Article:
By Mark Drinkard, Staff Writer–

Black-owned businesses can be easily overlooked and under-appreciated; they often find themselves in tough situations, for they must contend with larger businesses and sometimes struggle to gain simple recognition even within their own communities.

However, this may not be an issue for long thanks to the new “Black Fridays,” which are a series of festivals showcasing black entrepreneurs, musicians, and artists.
“The idea was created by Kenneka Wellington,” says Erica Roberts, a local poet and one of the leaders of this festival. “We came together to bring the black entrepreneurial spirit together at this place.”

Roberts believes events like this are crucial in giving black business owners a platform for success. The most recent Black Friday event showcased many talented people and allowed them to educate others about their work.

One such business is Flutterbies: Art with a Message, created and run by Glenda Thompson. For over 20 years, she has been hard at work creating and selling her unique stained glass art to the people of Chattanooga.

Her work is influenced heavily by the Bible, and she uses the scriptures as artistic inspiration. “I’ll read something in the Bible and then I can visualize a picture that goes along with it and that’s how my art is created,” Thompson explained.

Success for Thompson does not always mean selling a piece of work, but rather it comes in the impact her patrons leave with. She says, “I gauge my success differently than purchases. If someone looks at the picture and reads the scripture then I have put out some of the impressions that God wants to convey to it, that someone has read something and has taken a little piece of the word with them.”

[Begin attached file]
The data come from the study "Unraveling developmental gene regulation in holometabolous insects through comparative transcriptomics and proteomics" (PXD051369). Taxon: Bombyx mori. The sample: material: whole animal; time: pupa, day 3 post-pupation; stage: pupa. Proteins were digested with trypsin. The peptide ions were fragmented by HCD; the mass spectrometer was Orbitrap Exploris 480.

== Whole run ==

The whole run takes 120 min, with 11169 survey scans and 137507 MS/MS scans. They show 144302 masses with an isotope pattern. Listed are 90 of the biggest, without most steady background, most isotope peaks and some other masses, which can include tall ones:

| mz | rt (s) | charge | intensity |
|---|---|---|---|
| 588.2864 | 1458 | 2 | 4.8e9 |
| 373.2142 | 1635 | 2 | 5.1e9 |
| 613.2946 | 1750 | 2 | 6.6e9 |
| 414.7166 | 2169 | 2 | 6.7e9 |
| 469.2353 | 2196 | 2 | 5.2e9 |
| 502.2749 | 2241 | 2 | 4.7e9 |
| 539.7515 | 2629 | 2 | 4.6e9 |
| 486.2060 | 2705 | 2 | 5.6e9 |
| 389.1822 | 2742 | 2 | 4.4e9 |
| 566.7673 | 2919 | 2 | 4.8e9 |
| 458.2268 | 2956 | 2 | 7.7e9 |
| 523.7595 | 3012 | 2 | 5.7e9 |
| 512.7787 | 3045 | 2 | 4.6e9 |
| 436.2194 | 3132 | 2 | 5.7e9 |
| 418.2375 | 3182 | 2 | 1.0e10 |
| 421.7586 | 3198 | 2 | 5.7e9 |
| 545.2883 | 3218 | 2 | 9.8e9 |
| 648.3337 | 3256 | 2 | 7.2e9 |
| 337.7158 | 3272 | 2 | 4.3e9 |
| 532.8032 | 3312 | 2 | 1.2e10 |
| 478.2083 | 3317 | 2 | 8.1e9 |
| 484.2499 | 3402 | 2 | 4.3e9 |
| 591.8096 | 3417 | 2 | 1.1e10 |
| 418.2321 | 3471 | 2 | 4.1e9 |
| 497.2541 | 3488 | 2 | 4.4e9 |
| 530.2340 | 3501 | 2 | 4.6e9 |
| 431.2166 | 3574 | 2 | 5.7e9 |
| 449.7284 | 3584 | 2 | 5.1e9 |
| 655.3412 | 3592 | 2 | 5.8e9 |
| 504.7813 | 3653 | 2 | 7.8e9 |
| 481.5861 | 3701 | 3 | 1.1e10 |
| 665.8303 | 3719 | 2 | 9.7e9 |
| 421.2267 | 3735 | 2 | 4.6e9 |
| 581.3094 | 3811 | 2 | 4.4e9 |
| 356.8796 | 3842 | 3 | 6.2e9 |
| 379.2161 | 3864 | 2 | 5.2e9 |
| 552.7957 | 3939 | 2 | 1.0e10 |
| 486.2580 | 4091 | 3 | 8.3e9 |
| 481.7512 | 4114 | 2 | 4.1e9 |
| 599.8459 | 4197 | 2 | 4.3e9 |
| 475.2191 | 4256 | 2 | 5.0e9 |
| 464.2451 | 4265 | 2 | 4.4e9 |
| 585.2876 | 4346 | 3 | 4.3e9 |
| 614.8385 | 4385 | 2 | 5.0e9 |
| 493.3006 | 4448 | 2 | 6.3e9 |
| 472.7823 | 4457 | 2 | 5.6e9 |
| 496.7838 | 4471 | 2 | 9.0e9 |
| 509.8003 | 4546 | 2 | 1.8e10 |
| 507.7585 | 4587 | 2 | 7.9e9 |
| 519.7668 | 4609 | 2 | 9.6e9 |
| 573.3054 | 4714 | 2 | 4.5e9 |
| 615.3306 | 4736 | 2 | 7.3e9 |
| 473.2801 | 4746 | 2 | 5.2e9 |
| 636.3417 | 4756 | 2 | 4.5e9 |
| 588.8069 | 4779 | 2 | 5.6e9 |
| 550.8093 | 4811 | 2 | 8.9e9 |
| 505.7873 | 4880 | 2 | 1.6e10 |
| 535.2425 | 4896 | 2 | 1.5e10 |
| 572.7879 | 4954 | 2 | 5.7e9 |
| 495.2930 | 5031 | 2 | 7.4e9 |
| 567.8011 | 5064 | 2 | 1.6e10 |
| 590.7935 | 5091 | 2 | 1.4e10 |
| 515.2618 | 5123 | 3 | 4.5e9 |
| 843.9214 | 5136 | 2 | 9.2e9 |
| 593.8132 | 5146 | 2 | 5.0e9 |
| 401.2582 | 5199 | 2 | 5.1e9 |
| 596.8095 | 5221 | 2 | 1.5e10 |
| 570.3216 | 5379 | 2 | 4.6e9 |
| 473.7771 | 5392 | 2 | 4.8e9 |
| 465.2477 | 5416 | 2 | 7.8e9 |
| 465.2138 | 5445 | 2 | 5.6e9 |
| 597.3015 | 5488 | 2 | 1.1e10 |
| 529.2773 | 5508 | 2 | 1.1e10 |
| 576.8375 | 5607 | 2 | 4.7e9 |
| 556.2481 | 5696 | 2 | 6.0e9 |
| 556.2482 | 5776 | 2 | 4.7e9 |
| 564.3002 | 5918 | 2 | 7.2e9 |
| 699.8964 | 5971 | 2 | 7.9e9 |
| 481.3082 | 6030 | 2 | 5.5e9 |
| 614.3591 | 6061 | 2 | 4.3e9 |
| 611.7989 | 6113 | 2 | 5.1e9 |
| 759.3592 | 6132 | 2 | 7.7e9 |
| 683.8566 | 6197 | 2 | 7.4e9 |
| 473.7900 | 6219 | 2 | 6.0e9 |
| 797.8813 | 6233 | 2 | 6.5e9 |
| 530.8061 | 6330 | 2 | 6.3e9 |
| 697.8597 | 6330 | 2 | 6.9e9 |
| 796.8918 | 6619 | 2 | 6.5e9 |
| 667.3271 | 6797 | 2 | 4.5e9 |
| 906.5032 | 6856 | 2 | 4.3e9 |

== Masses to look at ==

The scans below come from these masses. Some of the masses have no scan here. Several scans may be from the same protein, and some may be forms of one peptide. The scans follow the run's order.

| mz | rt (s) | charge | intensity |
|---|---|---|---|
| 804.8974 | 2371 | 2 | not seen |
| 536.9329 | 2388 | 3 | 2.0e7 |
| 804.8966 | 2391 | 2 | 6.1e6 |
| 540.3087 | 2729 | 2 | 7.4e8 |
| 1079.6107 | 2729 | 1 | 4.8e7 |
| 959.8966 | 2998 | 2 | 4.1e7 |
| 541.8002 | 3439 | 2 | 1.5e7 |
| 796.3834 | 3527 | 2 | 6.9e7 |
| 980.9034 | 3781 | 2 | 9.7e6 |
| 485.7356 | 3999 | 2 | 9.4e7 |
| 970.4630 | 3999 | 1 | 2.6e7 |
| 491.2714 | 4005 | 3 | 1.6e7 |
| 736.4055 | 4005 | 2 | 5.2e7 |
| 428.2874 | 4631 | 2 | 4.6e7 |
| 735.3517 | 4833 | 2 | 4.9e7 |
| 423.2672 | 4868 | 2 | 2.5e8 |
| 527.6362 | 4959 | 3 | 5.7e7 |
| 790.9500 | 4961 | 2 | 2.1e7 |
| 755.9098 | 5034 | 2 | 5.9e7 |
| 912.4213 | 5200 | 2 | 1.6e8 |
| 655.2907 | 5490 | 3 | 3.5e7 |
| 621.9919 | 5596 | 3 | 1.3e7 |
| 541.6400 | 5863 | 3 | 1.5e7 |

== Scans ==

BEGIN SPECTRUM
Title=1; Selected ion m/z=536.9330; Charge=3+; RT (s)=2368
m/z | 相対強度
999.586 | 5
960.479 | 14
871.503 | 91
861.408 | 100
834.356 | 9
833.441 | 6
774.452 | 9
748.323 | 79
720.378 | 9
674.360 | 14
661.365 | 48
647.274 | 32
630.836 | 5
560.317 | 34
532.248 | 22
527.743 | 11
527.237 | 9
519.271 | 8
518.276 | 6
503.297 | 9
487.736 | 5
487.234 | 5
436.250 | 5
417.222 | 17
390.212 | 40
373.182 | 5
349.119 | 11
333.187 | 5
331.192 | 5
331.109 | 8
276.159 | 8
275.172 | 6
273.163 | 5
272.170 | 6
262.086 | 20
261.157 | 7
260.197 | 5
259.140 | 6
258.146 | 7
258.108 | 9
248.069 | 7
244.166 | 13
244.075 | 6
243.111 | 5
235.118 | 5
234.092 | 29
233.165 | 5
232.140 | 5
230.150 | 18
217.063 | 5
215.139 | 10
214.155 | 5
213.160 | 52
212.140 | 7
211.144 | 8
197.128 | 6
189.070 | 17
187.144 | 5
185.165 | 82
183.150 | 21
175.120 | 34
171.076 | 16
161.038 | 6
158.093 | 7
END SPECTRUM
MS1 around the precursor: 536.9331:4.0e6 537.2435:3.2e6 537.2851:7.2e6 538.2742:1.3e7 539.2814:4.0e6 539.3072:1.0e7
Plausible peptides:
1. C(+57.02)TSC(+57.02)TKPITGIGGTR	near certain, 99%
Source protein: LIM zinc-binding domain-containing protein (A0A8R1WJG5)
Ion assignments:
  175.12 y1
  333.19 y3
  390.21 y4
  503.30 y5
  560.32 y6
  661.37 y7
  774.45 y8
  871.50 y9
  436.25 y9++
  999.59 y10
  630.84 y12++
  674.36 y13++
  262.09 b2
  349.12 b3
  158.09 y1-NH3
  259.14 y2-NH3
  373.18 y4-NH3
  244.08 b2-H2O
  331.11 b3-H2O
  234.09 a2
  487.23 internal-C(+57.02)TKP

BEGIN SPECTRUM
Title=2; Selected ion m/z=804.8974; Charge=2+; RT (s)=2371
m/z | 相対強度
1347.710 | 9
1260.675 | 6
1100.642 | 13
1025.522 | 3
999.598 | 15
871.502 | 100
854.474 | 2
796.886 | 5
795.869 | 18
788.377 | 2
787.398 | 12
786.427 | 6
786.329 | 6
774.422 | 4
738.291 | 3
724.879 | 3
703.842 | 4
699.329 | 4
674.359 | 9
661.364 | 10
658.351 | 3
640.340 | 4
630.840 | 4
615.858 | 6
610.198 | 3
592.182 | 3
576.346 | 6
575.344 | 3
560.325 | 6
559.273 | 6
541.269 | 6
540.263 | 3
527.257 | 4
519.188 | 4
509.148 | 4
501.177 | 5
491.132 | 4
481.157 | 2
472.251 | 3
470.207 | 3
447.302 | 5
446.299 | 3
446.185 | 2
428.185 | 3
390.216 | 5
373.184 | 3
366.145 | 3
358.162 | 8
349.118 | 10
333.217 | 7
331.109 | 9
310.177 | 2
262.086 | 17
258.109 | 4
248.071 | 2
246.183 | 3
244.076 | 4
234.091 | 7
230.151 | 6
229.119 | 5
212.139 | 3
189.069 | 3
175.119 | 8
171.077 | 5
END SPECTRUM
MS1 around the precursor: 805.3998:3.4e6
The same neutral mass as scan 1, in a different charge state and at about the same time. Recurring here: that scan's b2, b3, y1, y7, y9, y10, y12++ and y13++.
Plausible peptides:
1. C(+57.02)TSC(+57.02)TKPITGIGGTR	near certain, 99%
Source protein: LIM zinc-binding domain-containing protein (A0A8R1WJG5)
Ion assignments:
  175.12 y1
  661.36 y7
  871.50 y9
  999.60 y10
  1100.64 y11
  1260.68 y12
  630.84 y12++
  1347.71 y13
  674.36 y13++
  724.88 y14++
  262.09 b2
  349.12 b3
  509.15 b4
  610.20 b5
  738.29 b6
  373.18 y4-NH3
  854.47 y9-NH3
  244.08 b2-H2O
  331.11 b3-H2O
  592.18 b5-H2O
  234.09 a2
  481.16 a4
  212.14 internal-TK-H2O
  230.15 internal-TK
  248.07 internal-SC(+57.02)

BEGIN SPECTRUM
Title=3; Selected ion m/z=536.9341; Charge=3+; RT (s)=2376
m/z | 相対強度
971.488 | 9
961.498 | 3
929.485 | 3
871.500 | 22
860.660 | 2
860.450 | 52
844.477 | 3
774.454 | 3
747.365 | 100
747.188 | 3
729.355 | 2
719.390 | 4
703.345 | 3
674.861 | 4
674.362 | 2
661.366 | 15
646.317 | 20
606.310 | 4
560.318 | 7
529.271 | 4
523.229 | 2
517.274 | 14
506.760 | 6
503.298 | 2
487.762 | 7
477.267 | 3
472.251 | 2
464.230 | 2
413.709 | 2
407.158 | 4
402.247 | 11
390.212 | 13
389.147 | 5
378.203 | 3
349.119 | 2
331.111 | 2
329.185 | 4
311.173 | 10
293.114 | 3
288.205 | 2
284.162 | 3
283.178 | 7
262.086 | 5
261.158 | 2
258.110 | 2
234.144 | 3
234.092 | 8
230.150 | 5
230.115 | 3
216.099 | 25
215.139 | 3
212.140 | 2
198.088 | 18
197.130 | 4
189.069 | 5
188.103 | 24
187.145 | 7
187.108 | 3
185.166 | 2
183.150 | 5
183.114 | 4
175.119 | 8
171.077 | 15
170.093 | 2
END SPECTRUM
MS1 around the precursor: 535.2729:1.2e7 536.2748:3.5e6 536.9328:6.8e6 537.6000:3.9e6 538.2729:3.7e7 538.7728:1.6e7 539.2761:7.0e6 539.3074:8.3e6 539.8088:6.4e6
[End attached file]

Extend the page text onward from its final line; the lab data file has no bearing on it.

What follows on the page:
The festival also provided the opportunity for a UTC student to show off her talents. Charity Cullom, a visual artist, is making a name for herself in Chattanooga’s art world.

Cullom, also known by her artist name ChaaFaith, has been drawing since she was a kid. Her love for cartoons, pop art, and channels such as Cartoon Network motivated her to pursue art and eventually create her own brand.

She draws inspiration from many places in her life. Her pieces offer a deep look into her perspectives on her family, relationships, and personal struggles.

Although she faces the challenge of being in school while also creating art, she has found her passion and enjoys the work it takes to be successful in both fields.

Her efforts have also led to her business successfully growing. Two years ago she started her first art exhibition at AVA, The Association for Visual Artists, and after attending her first festival with the Black Friday series, has received two invitations to other festivals.

Overall, the Black Friday festivals are a great chance for black entrepreneurs and business owners to show off their skills and talents. All are welcome to come out and appreciate the work that so many successful entrepreneurs have to offer.

The next festival is scheduled for Friday, April 19th.

Glenda Thompson can be reached by email at or you can see her creations for yourself on her Facebook at

To get in touch with Charity Cullom, contact her at Her art can be viewed and purchased on by searching her artist name, ChaaFaith.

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